David Miles, the Morgan Stanley economist who’s joining the Bank of England’s Monetary Policy Committee in June, said yesterday that he thinks we might be through the worst of the recession. In an interview with the Western Mail, Professor Miles suggested that the recent Bank and Government interventions (like rate cuts and quantitative easing) would have a ‘substantial impact on demand in the economy’ – and as a result, 'the worst of the recession may well be behind us’. How’s that for a little ray of Friday sunshine (as it tips it down outside our window)?
Miles pointed out that there tends to be a bit of a time lag before the effects of fiscal and monetary policy kick in – for instance, the accelerated public spending and the VAT cut have only started to make an impact in the last few months. Equally, he said, it might be a while before we feel the effects of the Bank’s big rate cuts and quantitative easing programme – although apparently the early signs are promising. Although he admitted that it’s still early days, he reckons he’s ‘less pessimistic than many of where the economy may be going.’ Perhaps he’s hoping it will all be sorted out by the time he gets to Threadneedle Street.
Miles’ comments will give investors more reason for cheer, after a relatively hopeful week. Over in the US, strong results from Goldman Sachs and JP Morgan have boosted hopes that Wall Street can bounce back quickly (albeit provoking the wrath of Main Street for racking up huge profits so soon after a taxpayer bailout), while European stock markets have also enjoyed a bounce after a series of fairly positive trading forecasts. Even phone-maker Nokia, which saw profits drop a whopping 90% in the first quarter, was cautiously optimistic that the market is starting to settle down a bit.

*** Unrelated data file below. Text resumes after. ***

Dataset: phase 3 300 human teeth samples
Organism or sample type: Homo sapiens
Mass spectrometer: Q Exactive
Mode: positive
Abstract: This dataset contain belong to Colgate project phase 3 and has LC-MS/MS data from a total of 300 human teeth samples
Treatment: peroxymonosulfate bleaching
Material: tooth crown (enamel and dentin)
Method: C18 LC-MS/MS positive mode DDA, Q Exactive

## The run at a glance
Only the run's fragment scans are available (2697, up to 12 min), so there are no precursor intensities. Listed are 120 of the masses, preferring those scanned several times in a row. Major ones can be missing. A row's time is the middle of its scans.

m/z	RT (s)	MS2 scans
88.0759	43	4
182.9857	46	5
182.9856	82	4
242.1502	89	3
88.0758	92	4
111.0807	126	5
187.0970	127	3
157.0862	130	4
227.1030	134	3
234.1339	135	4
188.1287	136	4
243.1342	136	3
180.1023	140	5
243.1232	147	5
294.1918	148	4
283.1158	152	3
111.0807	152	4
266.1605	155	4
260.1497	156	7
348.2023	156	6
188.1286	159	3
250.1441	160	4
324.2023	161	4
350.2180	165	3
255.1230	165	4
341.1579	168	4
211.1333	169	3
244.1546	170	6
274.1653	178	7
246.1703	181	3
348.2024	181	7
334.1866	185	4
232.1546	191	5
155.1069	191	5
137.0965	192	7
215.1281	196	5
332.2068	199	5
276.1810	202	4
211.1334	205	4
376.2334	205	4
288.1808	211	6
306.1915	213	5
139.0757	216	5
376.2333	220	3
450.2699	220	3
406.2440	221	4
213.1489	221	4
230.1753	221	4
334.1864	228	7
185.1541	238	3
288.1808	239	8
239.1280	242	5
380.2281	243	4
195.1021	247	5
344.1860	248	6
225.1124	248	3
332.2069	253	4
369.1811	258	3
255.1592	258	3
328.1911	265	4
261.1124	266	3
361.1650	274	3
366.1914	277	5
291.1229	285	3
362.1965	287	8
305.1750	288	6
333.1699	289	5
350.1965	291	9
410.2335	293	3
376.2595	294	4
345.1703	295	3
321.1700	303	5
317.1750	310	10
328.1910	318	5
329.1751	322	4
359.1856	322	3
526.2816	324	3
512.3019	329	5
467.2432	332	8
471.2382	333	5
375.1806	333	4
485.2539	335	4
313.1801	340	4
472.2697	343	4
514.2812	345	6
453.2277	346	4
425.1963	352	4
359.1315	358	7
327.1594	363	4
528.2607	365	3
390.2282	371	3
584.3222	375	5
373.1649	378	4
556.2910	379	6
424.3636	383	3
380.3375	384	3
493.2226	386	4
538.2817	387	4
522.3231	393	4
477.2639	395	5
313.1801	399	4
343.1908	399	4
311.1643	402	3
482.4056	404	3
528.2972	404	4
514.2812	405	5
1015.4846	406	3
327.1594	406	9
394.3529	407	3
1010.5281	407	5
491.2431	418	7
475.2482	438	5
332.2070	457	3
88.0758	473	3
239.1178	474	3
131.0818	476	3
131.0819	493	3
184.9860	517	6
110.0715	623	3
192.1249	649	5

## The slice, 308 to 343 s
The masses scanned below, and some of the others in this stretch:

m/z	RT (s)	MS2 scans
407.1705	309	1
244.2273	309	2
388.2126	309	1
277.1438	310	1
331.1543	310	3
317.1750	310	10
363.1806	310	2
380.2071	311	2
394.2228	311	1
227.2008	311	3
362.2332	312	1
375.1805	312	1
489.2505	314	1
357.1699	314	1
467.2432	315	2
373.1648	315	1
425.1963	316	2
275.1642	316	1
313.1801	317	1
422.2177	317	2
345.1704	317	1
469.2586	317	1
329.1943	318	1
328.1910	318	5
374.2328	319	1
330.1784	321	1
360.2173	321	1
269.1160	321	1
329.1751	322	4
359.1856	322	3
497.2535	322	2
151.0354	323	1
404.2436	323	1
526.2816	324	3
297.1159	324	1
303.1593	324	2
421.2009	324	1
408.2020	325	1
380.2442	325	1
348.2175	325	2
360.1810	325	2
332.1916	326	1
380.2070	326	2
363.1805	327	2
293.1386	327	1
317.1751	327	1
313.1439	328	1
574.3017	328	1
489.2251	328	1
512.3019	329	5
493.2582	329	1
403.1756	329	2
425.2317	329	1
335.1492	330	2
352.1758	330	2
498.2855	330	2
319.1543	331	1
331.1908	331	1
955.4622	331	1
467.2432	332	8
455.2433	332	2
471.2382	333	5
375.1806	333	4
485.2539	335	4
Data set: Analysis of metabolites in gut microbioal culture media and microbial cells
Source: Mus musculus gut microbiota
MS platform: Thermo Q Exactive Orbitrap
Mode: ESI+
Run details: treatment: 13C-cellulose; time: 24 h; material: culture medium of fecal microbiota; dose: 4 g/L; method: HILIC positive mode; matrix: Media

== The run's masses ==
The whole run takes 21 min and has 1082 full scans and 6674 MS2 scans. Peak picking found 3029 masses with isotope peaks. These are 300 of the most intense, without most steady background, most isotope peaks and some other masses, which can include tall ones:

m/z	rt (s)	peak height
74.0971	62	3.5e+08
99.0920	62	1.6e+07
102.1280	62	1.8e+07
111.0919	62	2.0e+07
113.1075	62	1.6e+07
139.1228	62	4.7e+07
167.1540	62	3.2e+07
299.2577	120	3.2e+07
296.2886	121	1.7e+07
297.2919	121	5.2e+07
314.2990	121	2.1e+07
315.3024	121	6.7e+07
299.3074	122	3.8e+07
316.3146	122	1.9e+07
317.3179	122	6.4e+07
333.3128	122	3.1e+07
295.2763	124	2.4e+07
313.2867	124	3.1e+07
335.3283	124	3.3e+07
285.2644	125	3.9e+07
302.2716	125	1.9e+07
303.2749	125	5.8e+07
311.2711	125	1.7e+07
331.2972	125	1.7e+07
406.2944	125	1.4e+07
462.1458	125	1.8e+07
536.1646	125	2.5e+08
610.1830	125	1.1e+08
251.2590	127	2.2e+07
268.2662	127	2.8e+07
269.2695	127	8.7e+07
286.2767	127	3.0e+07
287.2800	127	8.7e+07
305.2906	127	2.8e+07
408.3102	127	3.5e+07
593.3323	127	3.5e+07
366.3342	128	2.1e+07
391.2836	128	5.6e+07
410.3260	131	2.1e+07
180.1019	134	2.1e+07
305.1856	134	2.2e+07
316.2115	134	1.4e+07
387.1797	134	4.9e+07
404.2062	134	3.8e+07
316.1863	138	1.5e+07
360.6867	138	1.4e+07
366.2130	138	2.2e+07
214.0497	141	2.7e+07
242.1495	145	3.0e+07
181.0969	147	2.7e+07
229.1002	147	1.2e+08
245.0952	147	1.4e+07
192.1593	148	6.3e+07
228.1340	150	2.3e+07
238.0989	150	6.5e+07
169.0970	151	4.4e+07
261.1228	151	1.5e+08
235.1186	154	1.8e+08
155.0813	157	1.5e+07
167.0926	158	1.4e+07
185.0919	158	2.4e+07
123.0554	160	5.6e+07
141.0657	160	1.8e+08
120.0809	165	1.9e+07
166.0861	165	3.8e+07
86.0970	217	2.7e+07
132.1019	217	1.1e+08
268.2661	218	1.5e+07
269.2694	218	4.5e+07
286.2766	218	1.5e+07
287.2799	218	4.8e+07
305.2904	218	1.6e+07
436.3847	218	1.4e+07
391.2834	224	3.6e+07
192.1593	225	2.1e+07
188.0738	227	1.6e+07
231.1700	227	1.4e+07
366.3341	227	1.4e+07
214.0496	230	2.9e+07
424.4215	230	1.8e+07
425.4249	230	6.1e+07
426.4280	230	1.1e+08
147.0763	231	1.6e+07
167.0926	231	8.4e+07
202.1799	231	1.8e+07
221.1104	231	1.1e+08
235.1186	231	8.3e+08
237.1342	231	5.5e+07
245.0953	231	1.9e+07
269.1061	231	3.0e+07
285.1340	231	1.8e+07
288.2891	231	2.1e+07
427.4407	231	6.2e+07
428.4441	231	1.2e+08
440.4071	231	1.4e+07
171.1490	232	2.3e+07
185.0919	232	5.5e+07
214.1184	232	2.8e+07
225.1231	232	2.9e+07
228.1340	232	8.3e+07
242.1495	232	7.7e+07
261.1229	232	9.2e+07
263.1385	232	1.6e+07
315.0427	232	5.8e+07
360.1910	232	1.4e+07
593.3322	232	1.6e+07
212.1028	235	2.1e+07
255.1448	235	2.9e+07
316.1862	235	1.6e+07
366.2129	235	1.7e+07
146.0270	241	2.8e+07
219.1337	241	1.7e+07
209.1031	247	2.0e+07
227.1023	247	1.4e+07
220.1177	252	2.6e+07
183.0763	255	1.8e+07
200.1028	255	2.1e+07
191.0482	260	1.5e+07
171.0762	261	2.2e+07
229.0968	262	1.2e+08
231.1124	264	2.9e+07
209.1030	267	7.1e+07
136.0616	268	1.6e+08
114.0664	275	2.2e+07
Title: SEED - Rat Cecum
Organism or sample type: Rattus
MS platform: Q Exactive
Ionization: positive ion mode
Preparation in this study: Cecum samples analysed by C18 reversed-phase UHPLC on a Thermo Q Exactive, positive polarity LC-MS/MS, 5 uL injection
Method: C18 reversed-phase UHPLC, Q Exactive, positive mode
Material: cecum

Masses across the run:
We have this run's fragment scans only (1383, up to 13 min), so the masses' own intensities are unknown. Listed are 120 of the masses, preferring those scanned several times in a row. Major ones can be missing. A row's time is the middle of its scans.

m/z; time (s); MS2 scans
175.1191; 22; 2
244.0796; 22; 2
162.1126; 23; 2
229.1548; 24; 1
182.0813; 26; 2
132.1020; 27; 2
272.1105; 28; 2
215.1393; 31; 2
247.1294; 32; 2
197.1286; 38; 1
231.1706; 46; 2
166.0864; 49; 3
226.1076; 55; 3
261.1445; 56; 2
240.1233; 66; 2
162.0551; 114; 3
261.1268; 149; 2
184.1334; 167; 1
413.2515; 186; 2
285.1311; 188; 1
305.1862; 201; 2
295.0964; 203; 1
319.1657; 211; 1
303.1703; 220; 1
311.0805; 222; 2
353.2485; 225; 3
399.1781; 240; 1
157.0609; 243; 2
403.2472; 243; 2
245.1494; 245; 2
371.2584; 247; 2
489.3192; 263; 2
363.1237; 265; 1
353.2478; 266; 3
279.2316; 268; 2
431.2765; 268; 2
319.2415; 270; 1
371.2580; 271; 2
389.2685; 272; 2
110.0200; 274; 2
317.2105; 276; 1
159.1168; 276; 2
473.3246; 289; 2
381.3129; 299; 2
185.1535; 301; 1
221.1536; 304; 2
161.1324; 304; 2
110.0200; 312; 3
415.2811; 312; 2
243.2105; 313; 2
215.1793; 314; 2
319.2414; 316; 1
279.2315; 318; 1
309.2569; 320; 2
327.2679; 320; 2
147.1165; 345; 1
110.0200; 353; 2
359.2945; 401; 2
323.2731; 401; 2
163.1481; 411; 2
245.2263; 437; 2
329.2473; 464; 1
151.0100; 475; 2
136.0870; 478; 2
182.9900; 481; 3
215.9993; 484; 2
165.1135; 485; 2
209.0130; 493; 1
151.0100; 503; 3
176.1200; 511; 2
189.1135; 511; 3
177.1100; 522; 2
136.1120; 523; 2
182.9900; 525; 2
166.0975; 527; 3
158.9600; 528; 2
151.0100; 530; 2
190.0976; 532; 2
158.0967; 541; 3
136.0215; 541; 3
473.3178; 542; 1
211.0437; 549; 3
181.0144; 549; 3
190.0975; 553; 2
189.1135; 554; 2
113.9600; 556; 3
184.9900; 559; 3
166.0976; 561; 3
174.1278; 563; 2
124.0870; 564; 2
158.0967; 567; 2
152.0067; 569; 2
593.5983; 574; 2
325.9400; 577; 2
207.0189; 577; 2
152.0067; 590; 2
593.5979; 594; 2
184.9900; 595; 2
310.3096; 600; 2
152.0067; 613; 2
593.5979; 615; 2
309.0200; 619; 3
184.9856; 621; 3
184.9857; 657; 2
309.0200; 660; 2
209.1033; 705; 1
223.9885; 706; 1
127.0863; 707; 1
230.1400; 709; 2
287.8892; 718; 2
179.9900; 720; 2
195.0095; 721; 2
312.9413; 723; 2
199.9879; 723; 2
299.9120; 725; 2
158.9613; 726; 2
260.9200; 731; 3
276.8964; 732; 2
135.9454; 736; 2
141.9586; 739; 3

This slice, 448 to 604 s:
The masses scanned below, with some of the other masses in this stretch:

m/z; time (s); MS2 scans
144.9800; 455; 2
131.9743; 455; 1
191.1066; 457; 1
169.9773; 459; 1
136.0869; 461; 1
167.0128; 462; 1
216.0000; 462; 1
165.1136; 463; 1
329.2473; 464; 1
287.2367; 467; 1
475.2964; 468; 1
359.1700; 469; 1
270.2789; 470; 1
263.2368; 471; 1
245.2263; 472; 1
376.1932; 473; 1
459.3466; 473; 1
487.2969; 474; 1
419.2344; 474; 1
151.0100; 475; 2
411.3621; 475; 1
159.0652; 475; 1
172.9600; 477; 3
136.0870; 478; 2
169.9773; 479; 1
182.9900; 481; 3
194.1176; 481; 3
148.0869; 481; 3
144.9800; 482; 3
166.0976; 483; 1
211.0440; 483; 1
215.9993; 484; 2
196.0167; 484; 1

Of course, not everyone’s joining Miles on the happy train. Those cheery souls at the IMF said yesterday that the global economy would be ‘unusually long and severe’, particularly if governments fail to throw more money at the problem. And in an interview with the FT today, Shadow Chancellor George Osborne suggested the Government’s spending plans would need to be cut drastically, given the ‘atrocious’ state of the public finances (which will no doubt lead to Labour accusations that the Tories plan to eviscerate public services).
The cynic might point out that Miles used to be an adviser to Gordon Brown (or at least, he wrote a report on home loans for him back in 2003) – so it might appear convenient that he’s talking up the economy just before next week’s Budget, at a time when the PM is under some serious political pressure. But we prefer to look on the bright side, and hope that he’s right.
In today's bulletin:
Economy getting Miles better, says Bank of England man
Google still searching for higher profits
SMEs have slim chance of winning Government work
MT Expert - Finance: What SMEs can expect from the Budget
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